Abed Rabo informs us about a black market in work permits. They are sold for thousands of shekels each, but behind them there is no workplace. It's just a permit in the name of a fictive employer, and it's limited to three months. That's a great risk: the workers pay as much as 3000 NIS for one of these, and sometimes they don't find jobs or are caught and deported. "In any case," says Abed Rabo, "I cannot afford it."
Hassan Mahmoud, 26, of al-Eizarya laughs bitterly when we ask if he's married. "How can I marry if I don't have work? How will I support a family? I completed a course in hotel services in Jordan. I tried to find work in all the hotels and restaurants in Jerusalem and wound up in the kitchen of an orthodox yeshiva. But after I'd put in a year without a pay slip at 12 NIS [$3] per hour, the police raided the place, arrested all of us from the Territories and deported us. Since then the director refuses to take us back, and the best I can find are occasional spot jobs. When I apply for a work permit, I'm sent to see the security officer. He explains that without my collaboration—in other words, unless I become a traitor to my people—I don't have a chance."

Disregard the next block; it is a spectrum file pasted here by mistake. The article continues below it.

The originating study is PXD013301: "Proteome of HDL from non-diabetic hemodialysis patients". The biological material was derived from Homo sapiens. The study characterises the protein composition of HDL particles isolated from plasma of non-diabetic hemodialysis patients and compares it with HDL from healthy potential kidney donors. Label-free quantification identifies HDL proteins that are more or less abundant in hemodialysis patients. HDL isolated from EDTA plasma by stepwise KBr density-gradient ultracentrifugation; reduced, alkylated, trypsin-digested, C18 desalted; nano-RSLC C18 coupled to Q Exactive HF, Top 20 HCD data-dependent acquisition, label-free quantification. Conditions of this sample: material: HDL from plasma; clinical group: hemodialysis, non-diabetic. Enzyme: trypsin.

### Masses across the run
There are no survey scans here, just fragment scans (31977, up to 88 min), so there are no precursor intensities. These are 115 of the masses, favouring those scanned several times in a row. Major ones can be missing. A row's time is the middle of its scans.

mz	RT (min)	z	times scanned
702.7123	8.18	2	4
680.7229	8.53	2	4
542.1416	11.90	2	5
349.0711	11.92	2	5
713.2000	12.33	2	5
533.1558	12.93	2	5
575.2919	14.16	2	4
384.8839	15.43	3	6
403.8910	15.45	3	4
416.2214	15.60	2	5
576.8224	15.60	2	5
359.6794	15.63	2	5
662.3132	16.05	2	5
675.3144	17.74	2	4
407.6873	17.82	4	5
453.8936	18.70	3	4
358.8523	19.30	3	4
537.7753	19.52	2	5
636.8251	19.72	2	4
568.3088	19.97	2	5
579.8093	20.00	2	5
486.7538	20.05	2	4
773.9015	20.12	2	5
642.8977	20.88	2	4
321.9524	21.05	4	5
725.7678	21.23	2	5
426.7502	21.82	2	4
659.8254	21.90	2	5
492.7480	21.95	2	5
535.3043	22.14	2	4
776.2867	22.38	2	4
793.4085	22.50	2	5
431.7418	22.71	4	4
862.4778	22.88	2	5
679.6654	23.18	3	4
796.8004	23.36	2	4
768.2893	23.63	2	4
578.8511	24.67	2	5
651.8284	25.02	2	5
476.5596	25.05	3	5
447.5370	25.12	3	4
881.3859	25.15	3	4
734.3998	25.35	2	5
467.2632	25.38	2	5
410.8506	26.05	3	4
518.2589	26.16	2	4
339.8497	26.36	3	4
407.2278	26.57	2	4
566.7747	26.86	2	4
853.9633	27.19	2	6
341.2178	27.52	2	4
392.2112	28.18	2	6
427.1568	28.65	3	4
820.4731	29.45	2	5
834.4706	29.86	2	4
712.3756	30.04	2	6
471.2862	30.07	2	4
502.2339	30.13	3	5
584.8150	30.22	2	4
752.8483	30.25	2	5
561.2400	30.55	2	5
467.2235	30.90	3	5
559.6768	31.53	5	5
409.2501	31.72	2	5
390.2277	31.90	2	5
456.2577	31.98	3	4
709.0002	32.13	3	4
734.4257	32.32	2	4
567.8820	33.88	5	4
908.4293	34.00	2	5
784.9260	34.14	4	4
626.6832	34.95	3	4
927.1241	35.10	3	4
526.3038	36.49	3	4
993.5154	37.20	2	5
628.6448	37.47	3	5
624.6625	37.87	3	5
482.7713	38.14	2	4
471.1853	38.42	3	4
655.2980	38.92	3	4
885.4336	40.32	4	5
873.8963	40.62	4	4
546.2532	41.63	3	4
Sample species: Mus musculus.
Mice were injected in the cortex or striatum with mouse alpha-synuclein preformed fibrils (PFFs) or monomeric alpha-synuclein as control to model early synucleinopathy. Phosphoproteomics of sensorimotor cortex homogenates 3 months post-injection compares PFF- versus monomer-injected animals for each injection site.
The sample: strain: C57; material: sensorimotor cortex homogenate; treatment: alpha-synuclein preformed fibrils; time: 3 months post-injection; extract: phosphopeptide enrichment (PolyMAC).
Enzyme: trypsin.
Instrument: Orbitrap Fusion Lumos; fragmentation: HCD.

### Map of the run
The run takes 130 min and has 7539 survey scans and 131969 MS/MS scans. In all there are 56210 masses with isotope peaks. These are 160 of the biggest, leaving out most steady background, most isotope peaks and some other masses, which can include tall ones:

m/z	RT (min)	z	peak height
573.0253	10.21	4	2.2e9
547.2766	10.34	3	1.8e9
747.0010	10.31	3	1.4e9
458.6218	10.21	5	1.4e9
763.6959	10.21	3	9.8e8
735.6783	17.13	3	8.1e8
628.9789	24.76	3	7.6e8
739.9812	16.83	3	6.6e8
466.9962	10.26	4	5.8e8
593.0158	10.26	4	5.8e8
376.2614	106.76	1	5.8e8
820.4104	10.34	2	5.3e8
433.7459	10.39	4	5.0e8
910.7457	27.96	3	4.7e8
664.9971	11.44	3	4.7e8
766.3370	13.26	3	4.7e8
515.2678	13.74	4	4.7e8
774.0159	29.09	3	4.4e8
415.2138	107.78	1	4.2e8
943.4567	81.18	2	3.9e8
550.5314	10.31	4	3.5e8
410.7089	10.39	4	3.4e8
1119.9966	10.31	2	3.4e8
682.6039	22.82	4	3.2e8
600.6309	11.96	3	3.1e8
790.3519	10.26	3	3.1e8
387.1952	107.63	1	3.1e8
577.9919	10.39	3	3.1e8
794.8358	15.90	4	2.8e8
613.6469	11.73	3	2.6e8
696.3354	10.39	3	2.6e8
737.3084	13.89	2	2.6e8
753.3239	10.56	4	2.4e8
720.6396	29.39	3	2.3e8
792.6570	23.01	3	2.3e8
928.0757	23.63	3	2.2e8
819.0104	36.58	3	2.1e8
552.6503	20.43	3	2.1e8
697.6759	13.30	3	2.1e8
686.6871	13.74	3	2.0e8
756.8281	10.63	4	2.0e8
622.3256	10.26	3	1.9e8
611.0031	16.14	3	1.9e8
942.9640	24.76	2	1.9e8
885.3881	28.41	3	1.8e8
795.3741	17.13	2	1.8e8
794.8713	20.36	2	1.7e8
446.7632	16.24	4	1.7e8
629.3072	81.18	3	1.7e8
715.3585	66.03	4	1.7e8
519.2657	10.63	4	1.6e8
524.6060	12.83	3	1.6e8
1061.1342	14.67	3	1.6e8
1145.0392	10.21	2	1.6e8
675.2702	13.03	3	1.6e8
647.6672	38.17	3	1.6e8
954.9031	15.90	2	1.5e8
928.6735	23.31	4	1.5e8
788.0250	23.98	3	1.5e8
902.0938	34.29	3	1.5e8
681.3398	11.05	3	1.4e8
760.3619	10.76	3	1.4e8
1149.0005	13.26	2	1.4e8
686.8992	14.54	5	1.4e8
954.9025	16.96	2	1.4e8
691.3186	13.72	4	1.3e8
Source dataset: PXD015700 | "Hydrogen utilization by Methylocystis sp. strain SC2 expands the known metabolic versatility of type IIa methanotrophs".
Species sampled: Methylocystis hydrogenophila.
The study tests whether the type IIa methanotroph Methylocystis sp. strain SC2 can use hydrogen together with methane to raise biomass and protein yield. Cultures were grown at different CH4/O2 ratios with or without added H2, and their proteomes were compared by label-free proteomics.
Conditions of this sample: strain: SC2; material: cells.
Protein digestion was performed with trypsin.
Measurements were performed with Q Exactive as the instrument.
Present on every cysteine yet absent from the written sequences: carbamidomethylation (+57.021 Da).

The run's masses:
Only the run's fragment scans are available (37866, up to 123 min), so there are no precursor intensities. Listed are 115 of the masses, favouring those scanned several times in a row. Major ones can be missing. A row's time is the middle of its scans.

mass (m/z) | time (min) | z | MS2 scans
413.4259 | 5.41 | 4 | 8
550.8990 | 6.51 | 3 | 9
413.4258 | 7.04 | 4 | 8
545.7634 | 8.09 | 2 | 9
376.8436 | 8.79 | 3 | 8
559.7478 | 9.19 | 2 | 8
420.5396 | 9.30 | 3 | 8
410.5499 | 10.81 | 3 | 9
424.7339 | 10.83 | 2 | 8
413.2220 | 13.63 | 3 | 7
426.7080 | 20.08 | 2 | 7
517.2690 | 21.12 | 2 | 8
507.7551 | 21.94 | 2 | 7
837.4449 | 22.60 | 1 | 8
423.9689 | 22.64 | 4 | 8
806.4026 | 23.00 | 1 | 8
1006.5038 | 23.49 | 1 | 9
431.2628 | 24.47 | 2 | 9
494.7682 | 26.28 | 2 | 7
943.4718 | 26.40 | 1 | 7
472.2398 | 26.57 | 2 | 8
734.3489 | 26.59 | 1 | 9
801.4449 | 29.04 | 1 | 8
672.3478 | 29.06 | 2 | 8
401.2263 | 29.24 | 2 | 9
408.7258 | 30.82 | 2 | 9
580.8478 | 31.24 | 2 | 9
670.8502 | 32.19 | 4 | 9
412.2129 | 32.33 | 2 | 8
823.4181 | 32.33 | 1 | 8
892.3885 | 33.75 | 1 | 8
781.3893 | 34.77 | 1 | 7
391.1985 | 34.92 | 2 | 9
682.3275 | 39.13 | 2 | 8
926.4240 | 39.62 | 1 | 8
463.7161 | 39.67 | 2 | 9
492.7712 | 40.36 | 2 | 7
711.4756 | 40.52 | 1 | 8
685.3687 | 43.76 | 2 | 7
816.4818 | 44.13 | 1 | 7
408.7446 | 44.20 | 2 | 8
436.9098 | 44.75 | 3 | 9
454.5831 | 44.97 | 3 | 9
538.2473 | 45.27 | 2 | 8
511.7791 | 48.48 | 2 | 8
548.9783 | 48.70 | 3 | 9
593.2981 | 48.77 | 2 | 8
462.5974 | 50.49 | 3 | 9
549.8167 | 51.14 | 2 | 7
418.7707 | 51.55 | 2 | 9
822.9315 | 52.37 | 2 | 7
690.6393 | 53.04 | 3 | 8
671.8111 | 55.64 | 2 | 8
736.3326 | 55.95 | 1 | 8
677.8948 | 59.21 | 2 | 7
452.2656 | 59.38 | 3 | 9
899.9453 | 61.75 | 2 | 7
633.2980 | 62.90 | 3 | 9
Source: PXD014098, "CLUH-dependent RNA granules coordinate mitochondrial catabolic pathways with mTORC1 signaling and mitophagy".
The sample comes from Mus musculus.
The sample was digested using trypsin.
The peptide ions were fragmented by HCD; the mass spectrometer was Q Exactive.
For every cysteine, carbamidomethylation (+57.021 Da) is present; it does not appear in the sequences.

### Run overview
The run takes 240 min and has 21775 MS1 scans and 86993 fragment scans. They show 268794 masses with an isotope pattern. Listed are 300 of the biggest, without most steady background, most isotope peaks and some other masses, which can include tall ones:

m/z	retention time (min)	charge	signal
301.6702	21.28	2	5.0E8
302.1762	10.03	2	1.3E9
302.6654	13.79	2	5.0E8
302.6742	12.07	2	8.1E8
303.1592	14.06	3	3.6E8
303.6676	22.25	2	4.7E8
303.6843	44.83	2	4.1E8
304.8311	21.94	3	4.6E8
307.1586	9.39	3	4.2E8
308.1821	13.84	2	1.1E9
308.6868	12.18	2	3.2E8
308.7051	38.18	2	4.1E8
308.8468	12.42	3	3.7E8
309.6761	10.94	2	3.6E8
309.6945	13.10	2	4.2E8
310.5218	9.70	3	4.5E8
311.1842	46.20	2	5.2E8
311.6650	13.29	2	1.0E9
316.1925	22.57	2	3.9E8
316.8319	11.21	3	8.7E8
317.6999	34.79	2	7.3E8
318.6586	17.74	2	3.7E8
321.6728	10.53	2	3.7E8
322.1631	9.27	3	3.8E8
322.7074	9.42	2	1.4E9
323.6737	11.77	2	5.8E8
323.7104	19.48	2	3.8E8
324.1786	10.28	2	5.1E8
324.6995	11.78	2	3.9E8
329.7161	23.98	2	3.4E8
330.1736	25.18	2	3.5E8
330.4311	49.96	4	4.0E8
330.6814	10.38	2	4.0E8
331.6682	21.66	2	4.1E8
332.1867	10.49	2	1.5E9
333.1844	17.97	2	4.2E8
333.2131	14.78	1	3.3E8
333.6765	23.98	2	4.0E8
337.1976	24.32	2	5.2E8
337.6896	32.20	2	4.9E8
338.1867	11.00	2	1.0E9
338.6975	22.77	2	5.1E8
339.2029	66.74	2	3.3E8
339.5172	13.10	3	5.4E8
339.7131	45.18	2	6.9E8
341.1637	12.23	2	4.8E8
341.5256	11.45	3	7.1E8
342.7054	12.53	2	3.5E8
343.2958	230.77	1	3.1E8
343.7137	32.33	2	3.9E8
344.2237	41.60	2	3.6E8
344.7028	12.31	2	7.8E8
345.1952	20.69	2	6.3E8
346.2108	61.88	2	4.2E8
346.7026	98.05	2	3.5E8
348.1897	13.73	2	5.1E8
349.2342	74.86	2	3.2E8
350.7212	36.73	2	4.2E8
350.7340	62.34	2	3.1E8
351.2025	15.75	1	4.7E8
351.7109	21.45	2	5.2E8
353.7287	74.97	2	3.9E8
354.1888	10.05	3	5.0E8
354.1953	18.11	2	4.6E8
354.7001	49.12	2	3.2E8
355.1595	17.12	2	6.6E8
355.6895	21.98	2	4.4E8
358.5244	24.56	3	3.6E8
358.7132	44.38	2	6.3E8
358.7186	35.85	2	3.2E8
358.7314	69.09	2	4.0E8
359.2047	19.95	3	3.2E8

Hassan, as well as Ali Awad,20, and Muhammad Bassa, 22, had no recourse but to work at the factories of Mishor Adumim, a big industrial area in the West Bank east of Jerusalem. (Because this area is not in Israel, Palestinians have easier access to it.) But the bosses here have a huge reserve of unemployed to choose from. Bassa: "In the textile plant, they worked me from 7 a.m. till midnight at 5 NIS ($1.25) per hour. Other factories in Mishor Adumim work people for 12 hours at a pittance. They treat us like animals."
The situation of these workers, unfortunately, is not high on the priority list of Palestinian negotiators. They are more interested in persuading the European donor nations to release funds withheld since the Hamas victory.